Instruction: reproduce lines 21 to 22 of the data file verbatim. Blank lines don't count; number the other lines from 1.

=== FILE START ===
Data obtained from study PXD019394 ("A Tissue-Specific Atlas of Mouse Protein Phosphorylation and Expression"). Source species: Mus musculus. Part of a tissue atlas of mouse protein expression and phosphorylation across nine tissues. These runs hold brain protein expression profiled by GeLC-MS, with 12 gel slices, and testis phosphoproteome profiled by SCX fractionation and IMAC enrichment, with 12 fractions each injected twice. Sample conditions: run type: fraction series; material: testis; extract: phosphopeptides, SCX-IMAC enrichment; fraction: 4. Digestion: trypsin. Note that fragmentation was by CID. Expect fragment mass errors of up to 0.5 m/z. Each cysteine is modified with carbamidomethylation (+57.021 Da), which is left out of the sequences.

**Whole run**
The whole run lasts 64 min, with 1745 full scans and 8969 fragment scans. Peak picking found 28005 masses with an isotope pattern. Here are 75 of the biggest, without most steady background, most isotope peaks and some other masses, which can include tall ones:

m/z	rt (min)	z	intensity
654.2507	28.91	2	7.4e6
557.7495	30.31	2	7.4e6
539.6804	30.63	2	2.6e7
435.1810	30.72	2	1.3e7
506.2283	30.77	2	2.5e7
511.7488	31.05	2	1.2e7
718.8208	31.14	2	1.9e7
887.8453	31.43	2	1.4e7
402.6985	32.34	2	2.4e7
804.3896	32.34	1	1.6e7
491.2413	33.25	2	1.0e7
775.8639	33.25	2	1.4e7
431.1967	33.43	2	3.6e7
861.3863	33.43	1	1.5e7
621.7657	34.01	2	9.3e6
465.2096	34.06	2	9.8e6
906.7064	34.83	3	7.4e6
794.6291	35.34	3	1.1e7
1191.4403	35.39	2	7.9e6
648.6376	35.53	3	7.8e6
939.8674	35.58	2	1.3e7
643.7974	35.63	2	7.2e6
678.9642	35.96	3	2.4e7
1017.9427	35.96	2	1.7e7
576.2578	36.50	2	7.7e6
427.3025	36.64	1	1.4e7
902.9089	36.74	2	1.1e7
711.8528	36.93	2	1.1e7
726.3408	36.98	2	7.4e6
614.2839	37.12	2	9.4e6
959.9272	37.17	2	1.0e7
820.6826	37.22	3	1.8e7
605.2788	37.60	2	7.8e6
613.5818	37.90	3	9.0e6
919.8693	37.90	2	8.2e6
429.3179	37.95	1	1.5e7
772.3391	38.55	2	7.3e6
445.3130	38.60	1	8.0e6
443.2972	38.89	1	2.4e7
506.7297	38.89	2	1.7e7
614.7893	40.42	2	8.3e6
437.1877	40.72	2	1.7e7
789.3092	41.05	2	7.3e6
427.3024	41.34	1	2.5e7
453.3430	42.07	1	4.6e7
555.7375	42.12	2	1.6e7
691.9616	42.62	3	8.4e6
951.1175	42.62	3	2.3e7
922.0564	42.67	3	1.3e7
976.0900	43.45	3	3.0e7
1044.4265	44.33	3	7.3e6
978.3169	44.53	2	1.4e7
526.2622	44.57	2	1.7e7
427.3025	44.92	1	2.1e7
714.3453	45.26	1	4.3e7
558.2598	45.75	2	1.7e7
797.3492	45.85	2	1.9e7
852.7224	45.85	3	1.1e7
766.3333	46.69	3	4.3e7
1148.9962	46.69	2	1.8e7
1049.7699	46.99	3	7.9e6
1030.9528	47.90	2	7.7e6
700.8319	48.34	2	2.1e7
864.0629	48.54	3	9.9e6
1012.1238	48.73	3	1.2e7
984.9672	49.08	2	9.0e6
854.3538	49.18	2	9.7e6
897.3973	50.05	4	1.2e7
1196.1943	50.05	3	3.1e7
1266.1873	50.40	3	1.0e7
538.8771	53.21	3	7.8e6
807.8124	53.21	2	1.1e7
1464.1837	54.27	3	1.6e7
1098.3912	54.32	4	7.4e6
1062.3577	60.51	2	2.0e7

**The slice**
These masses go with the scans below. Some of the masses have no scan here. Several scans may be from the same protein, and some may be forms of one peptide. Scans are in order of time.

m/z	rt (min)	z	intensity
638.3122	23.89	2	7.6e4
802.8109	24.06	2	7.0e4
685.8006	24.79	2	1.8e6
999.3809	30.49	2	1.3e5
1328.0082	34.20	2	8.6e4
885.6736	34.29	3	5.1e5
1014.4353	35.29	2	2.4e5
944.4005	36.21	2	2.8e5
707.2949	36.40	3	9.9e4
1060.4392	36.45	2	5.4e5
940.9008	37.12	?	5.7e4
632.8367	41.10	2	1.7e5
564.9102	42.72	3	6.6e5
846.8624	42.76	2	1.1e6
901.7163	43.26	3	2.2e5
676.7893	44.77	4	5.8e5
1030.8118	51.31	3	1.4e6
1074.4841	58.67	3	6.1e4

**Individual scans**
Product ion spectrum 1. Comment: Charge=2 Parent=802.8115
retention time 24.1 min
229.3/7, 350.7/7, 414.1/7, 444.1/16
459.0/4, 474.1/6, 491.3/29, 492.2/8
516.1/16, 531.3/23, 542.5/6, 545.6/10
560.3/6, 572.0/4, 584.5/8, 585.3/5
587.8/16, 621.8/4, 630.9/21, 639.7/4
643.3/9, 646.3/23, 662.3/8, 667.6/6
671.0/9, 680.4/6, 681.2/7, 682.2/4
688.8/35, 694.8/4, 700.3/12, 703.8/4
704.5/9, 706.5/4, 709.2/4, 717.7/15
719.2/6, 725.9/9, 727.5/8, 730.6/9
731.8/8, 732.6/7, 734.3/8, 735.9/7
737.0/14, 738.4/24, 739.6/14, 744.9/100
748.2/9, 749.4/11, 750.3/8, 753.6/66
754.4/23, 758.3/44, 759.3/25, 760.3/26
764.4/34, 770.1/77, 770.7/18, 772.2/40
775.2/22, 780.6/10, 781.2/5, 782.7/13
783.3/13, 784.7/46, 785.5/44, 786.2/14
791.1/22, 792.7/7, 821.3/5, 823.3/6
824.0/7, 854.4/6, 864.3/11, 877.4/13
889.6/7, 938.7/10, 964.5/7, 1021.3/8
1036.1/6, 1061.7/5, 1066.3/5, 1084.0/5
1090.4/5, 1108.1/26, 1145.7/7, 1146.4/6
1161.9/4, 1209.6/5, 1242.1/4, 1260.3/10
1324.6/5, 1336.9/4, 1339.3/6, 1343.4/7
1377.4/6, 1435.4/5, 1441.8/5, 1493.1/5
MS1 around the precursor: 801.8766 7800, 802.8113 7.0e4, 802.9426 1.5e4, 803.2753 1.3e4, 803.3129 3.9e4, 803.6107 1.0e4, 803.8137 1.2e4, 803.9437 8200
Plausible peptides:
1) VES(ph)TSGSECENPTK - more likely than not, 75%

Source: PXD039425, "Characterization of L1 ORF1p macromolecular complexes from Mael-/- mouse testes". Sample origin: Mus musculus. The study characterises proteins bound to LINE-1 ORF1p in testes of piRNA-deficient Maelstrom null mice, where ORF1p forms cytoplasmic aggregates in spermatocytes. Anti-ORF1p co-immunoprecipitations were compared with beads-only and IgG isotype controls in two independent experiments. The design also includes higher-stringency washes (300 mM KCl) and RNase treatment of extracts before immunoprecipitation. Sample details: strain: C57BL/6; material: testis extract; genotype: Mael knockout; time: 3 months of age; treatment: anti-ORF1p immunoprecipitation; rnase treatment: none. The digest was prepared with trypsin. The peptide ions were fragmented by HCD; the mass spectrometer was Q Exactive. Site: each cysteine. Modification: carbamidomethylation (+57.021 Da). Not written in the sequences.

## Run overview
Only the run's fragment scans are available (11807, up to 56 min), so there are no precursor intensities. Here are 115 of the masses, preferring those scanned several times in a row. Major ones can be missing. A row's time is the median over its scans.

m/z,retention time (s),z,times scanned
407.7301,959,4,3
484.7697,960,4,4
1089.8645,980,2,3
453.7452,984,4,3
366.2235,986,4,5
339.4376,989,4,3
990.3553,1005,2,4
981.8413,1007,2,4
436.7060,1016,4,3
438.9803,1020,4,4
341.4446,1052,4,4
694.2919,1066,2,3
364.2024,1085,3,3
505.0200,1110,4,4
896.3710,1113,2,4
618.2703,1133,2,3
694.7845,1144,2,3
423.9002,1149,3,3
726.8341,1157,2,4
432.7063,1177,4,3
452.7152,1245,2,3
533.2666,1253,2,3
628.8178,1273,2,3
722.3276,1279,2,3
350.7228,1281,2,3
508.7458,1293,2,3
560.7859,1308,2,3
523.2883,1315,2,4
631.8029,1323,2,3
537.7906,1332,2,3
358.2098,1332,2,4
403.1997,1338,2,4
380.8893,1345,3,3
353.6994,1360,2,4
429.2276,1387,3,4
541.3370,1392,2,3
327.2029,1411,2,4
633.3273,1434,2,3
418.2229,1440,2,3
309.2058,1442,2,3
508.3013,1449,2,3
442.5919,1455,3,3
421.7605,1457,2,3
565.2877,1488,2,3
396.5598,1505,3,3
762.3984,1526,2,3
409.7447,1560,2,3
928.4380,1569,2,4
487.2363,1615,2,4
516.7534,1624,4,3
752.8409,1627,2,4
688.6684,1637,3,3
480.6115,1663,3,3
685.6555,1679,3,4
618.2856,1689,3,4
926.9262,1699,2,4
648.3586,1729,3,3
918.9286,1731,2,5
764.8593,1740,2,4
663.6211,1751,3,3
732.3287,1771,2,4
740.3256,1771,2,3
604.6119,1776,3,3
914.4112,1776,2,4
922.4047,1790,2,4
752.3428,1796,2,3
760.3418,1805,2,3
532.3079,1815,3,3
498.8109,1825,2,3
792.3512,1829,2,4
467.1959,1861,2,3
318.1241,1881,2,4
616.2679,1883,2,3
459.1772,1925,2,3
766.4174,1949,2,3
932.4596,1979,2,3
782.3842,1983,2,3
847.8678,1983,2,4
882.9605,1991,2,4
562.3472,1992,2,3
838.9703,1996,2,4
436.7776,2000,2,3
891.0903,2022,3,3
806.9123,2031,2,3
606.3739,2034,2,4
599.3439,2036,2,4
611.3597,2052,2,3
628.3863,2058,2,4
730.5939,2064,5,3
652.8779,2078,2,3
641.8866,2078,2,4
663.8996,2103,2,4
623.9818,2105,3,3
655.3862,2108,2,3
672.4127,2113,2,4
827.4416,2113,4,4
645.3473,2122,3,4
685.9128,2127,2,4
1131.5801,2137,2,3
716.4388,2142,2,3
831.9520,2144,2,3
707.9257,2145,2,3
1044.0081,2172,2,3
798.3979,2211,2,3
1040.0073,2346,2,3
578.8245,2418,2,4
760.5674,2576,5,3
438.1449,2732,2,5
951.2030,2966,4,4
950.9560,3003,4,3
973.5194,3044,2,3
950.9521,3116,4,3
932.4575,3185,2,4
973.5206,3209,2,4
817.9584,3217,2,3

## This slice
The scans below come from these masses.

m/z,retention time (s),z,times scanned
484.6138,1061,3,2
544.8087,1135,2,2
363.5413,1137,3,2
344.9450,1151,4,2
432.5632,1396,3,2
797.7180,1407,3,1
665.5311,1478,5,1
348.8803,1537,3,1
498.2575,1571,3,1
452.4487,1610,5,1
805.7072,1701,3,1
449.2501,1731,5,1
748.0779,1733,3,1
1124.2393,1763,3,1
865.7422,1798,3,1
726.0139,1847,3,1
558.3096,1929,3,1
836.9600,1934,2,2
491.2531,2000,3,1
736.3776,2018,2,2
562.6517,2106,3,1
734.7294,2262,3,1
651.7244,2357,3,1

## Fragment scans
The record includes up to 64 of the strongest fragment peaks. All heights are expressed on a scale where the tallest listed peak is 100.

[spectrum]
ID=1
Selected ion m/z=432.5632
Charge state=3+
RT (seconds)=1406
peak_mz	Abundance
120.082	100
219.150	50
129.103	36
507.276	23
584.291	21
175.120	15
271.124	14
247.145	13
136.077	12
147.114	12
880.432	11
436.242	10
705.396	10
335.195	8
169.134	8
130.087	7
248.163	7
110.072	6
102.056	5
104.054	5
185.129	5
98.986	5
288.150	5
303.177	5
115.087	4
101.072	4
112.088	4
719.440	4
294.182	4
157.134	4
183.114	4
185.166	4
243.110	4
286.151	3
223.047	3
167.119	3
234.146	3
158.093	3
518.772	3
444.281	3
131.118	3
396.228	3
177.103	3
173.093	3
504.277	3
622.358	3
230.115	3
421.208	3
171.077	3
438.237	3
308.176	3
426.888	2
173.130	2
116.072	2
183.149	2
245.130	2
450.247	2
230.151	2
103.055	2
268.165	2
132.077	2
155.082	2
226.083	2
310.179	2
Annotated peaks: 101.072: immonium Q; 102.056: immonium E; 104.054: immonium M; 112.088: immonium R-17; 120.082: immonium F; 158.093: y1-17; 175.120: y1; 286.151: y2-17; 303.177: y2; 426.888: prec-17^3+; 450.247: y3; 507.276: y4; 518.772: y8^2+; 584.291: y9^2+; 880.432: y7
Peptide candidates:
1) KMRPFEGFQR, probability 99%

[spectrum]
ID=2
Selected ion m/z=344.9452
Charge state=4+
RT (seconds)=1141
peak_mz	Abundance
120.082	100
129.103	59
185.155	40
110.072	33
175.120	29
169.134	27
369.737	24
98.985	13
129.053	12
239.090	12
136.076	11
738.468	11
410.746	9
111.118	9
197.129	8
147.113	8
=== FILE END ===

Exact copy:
906.7064	34.83	3	7.4e6
794.6291	35.34	3	1.1e7